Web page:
Olympic Fever Extends to Athenian Museums
June 22, 2004; updated June 29, 2004
by Diana Michelle Fox
Just in time for the Olympic Games, the Museum of Cycladic Art in Athens has opened its latest exhibition, entitled Magna Graecia. Athletics and the Olympic Spirit in the Periphery of the Hellenic World. South Italy and Sicily. This exhibition, which runs from June 23 to October 2, 2004, includes various objects chosen to show both how athletics developed in southern Italy and Sicily during antiquity and how athletes in these areas participated in events of mainland Greece, especially the Olympic Games. Greeks in antiquity were dispersed throughout the Mediterranean, and their participation in these Panhellenic games (only open to the Greeks) helped them to feel part of a nation. Especially at the Games at Olympia, friendships were formed between citizens of different city-states, which reinforced a sense of unity.
The most heralded object on display is a mid-fifth century B.C. statue of white marble that was found on the island of Mozia off the coast of western Sicily. The 1.94 meter statue, which depicts a man standing wearing a chiton and sash, is thought to be a charioteer after a victory in a race. Other objects date from the early sixth century B.C. to the second century A.D. and include vases that show athletic scenes, items used by athletes such as weights, javelins, and objects used in body-cleansing, and coins made in Magna Graecia that allude to Olympic victories of tyrants. Also displayed are offerings made by athletes themselves, funerary sculptures, and even a marble model of a stadium from the second century A.D., found in Hadrian's villa at Tivoli.
(Museum of Cycladic Art) [LARGER IMAGE]
The Museum of Cycladic Art also continues its exhibition Cyprus, Thousand Fragments of History. The Thanos N. Zintilis Collection. This exhibit showcases select objects from a private Cypriot collection, many of which are being incorporated into the museum's permanent collection. Objects from the Chalcolithic period to the early Christian era are included, and viewers can see varied items such as ceramics, metalworks, housewares, jewels, and gold.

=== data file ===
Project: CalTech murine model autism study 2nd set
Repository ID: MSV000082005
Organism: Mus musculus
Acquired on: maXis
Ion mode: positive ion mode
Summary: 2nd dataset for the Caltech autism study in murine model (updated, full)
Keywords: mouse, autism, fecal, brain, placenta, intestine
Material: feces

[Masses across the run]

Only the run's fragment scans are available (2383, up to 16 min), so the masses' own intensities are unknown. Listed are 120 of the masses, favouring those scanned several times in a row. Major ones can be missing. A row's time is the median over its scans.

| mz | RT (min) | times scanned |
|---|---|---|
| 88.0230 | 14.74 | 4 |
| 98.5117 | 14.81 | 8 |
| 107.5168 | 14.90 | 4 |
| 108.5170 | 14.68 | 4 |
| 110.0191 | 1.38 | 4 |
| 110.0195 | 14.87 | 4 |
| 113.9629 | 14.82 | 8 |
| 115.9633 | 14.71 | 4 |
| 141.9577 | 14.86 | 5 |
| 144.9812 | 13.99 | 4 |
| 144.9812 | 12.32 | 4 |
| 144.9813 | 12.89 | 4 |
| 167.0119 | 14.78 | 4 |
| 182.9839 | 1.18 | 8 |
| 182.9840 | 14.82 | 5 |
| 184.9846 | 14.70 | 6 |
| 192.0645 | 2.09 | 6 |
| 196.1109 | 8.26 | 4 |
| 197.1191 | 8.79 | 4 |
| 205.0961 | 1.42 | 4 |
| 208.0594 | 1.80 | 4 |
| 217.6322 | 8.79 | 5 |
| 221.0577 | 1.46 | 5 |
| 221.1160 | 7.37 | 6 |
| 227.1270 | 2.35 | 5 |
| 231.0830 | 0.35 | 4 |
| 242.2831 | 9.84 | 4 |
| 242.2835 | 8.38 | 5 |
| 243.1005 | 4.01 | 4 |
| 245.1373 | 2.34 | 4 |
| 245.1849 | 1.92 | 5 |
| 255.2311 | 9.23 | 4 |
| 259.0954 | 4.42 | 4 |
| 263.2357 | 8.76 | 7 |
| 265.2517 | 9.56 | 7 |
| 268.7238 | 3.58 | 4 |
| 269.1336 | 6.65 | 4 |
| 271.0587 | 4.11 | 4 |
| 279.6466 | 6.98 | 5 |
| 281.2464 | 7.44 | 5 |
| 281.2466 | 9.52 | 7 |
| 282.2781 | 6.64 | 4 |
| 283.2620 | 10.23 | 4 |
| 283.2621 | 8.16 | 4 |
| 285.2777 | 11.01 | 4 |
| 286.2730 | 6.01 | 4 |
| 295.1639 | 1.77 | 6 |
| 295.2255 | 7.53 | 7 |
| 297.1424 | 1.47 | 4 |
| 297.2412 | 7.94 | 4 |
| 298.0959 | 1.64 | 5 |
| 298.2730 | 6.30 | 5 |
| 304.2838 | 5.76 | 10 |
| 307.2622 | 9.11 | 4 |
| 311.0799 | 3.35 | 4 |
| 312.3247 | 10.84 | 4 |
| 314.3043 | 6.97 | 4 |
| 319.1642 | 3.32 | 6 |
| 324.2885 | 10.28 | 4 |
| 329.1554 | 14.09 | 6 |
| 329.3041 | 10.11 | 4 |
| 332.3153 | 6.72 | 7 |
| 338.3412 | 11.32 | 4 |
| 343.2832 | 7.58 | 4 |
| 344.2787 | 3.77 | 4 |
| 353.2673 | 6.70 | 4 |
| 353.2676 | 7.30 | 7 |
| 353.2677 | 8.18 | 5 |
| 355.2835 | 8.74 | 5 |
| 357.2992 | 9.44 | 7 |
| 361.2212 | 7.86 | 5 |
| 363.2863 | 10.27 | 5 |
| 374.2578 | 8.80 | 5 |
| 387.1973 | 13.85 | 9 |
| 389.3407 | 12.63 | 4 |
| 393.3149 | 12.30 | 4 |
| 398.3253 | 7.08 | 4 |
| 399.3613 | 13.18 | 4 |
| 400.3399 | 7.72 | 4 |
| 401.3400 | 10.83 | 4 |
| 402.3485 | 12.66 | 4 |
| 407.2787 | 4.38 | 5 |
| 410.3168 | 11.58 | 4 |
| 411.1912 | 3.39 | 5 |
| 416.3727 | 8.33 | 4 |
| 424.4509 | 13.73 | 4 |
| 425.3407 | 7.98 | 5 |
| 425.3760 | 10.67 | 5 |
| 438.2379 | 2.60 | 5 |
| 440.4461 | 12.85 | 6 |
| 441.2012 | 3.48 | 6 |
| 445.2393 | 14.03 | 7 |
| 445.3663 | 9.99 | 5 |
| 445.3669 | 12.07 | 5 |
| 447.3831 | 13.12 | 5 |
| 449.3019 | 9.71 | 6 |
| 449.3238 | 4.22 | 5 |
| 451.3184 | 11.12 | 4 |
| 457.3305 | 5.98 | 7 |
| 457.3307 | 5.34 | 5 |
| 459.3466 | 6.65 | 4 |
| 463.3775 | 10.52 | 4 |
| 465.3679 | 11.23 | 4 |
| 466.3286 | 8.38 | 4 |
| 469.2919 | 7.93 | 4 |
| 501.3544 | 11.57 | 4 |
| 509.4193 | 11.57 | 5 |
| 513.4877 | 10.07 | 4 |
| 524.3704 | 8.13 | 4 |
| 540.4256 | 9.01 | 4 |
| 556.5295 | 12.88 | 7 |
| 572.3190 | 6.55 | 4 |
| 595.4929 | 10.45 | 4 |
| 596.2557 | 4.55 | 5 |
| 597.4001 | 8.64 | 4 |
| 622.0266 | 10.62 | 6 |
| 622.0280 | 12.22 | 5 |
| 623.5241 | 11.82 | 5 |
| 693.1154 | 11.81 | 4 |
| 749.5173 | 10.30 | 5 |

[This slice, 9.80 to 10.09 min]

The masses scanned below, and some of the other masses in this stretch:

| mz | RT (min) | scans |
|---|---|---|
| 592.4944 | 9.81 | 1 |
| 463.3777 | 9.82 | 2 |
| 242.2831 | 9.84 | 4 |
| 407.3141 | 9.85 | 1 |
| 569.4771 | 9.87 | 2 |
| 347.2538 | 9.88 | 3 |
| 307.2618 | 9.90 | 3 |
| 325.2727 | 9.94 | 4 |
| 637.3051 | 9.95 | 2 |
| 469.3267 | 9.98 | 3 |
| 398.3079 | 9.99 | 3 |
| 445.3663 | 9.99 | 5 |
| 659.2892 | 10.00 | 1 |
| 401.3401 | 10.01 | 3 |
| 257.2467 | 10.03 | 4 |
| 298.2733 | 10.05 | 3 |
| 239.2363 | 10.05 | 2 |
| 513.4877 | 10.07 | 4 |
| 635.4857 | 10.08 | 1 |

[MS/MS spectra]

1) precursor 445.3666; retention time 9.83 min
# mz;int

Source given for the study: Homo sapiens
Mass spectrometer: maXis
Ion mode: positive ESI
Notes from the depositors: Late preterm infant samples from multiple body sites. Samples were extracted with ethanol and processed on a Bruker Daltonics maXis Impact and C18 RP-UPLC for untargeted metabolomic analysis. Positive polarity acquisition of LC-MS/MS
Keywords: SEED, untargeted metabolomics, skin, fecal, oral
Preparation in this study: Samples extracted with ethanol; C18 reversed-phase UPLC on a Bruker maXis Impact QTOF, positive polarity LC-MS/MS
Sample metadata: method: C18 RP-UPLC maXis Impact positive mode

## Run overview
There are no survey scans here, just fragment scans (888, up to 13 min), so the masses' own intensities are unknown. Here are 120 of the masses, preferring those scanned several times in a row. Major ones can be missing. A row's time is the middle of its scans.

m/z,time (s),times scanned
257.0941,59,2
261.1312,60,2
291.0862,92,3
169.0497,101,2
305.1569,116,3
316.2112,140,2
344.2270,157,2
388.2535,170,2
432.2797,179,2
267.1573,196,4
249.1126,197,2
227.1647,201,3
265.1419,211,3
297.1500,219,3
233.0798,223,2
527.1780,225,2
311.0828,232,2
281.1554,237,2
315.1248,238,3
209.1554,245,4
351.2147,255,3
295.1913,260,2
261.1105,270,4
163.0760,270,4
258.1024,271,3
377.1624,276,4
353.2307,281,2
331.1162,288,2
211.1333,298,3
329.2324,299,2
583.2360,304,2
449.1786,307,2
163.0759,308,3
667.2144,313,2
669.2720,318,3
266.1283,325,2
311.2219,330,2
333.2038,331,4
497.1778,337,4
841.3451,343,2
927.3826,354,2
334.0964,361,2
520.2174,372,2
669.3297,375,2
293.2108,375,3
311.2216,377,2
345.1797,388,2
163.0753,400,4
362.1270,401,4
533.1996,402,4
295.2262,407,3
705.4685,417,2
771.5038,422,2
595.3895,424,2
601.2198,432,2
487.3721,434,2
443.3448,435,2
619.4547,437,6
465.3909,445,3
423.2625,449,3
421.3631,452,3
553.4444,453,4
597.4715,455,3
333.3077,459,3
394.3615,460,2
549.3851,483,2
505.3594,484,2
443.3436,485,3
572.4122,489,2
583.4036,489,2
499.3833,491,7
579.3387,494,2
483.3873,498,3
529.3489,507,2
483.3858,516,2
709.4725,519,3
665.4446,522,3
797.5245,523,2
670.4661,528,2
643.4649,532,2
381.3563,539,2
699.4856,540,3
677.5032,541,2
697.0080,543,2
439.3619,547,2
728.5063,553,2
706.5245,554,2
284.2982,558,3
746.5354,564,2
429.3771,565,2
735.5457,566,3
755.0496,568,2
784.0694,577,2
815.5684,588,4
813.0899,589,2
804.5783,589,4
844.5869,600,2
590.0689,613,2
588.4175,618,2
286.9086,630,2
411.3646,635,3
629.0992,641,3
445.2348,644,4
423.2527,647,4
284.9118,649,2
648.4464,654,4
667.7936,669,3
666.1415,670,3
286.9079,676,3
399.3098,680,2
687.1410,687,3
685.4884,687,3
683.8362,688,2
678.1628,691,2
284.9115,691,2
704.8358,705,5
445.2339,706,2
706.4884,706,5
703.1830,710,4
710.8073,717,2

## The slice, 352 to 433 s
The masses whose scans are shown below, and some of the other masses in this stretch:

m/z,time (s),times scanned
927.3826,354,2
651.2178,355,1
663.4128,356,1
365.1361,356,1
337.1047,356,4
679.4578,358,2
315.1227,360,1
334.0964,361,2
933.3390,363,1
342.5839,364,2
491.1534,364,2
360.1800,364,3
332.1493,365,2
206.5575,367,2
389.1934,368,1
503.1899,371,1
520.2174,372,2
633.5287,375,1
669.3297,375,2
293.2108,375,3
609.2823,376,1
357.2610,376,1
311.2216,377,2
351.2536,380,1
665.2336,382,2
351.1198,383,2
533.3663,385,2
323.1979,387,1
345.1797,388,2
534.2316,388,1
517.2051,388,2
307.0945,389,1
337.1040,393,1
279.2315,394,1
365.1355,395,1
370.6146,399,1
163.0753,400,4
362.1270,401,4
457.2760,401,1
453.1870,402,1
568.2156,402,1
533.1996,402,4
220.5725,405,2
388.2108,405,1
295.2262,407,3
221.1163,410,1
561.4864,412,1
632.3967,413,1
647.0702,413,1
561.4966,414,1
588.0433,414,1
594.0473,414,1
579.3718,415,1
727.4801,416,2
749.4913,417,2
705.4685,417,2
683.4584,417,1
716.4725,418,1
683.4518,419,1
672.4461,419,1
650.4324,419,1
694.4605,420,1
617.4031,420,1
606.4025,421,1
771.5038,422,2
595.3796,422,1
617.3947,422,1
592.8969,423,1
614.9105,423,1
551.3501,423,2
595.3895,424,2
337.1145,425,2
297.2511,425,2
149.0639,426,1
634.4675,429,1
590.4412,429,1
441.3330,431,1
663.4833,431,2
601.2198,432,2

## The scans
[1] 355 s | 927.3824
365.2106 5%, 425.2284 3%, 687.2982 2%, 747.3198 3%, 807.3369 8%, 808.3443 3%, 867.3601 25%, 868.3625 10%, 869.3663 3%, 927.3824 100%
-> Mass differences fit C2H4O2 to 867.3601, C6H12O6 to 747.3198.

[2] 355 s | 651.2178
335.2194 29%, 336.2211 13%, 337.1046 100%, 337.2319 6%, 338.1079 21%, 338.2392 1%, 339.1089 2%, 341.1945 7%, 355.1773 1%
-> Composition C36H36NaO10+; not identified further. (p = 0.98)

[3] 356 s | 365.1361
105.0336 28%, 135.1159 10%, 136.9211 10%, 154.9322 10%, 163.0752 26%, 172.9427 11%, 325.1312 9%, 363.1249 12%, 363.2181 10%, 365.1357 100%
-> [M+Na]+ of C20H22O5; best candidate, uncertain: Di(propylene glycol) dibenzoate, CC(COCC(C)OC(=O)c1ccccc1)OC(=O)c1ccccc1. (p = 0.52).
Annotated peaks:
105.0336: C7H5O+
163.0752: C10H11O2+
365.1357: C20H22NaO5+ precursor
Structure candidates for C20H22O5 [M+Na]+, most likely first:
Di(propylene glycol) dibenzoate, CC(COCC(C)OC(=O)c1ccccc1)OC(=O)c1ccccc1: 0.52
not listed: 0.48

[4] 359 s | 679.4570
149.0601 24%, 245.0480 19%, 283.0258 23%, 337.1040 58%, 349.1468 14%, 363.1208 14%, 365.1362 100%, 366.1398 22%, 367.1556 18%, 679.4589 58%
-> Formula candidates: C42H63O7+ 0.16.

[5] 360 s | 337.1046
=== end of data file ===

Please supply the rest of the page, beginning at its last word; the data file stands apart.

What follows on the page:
||Necklace (ca. fourth-sixth centuries A.D.) set with precious stones (Museum of Cycladic Art) [LARGER IMAGE]|
The National Archaeological Museum of Athens had suffered in a disastrous 1999 earthquake, which forced its temporary closure. Now, 32 out of 40 halls are open (with the other eight following suit in October 2004). Conservators have improved the condition of nearly all items exhibited, and the museum boasts new windows and display cases, newly repainted walls, and even air conditioning. Most museums, archaeological sites, and galleries intend to extend their hours well beyond their regular schedules. The Benaki Museum, for instance, will remain open from 9 A.M. until 9 P.M., and art galleries will not close their doors until midnight. In addition, the Museum of Cycladic Art will offer free entrance for the duration of the Olympic and Paralympic Games.
Despite increased efforts and funds, the Parthenon restoration project still remains incomplete. Hadrian's Arch stands under scaffolding, and the restoration of the original route to Marathon has not yet been accomplished. But visitors to Athens will be able to enjoy the fruits of a project known as the Unification of Archaeological Sites. This project consists of a paved walkway connecting the Acropolis, the Temple of Olympian Zeus, Filopappou Hill, and the agora (ancient marketplace). Now open, the first part of the walkway on Dionysou Areopagitou Street offers an unobstructed view to the south of the Acropolis. A new addition to the route will allow access to the Kerameikos, the cemetery of the ancient city's most distinguished figures, beginning next week.
Diana Michelle Fox, a classics major at the University of Chicago, is an intern with ARCHAEOLOGY.
For more about Athens and the 2004 Games, see our July/August cover story,
"Does Greece Need the Olympics?
© 2004 by the Archaeological Institute of America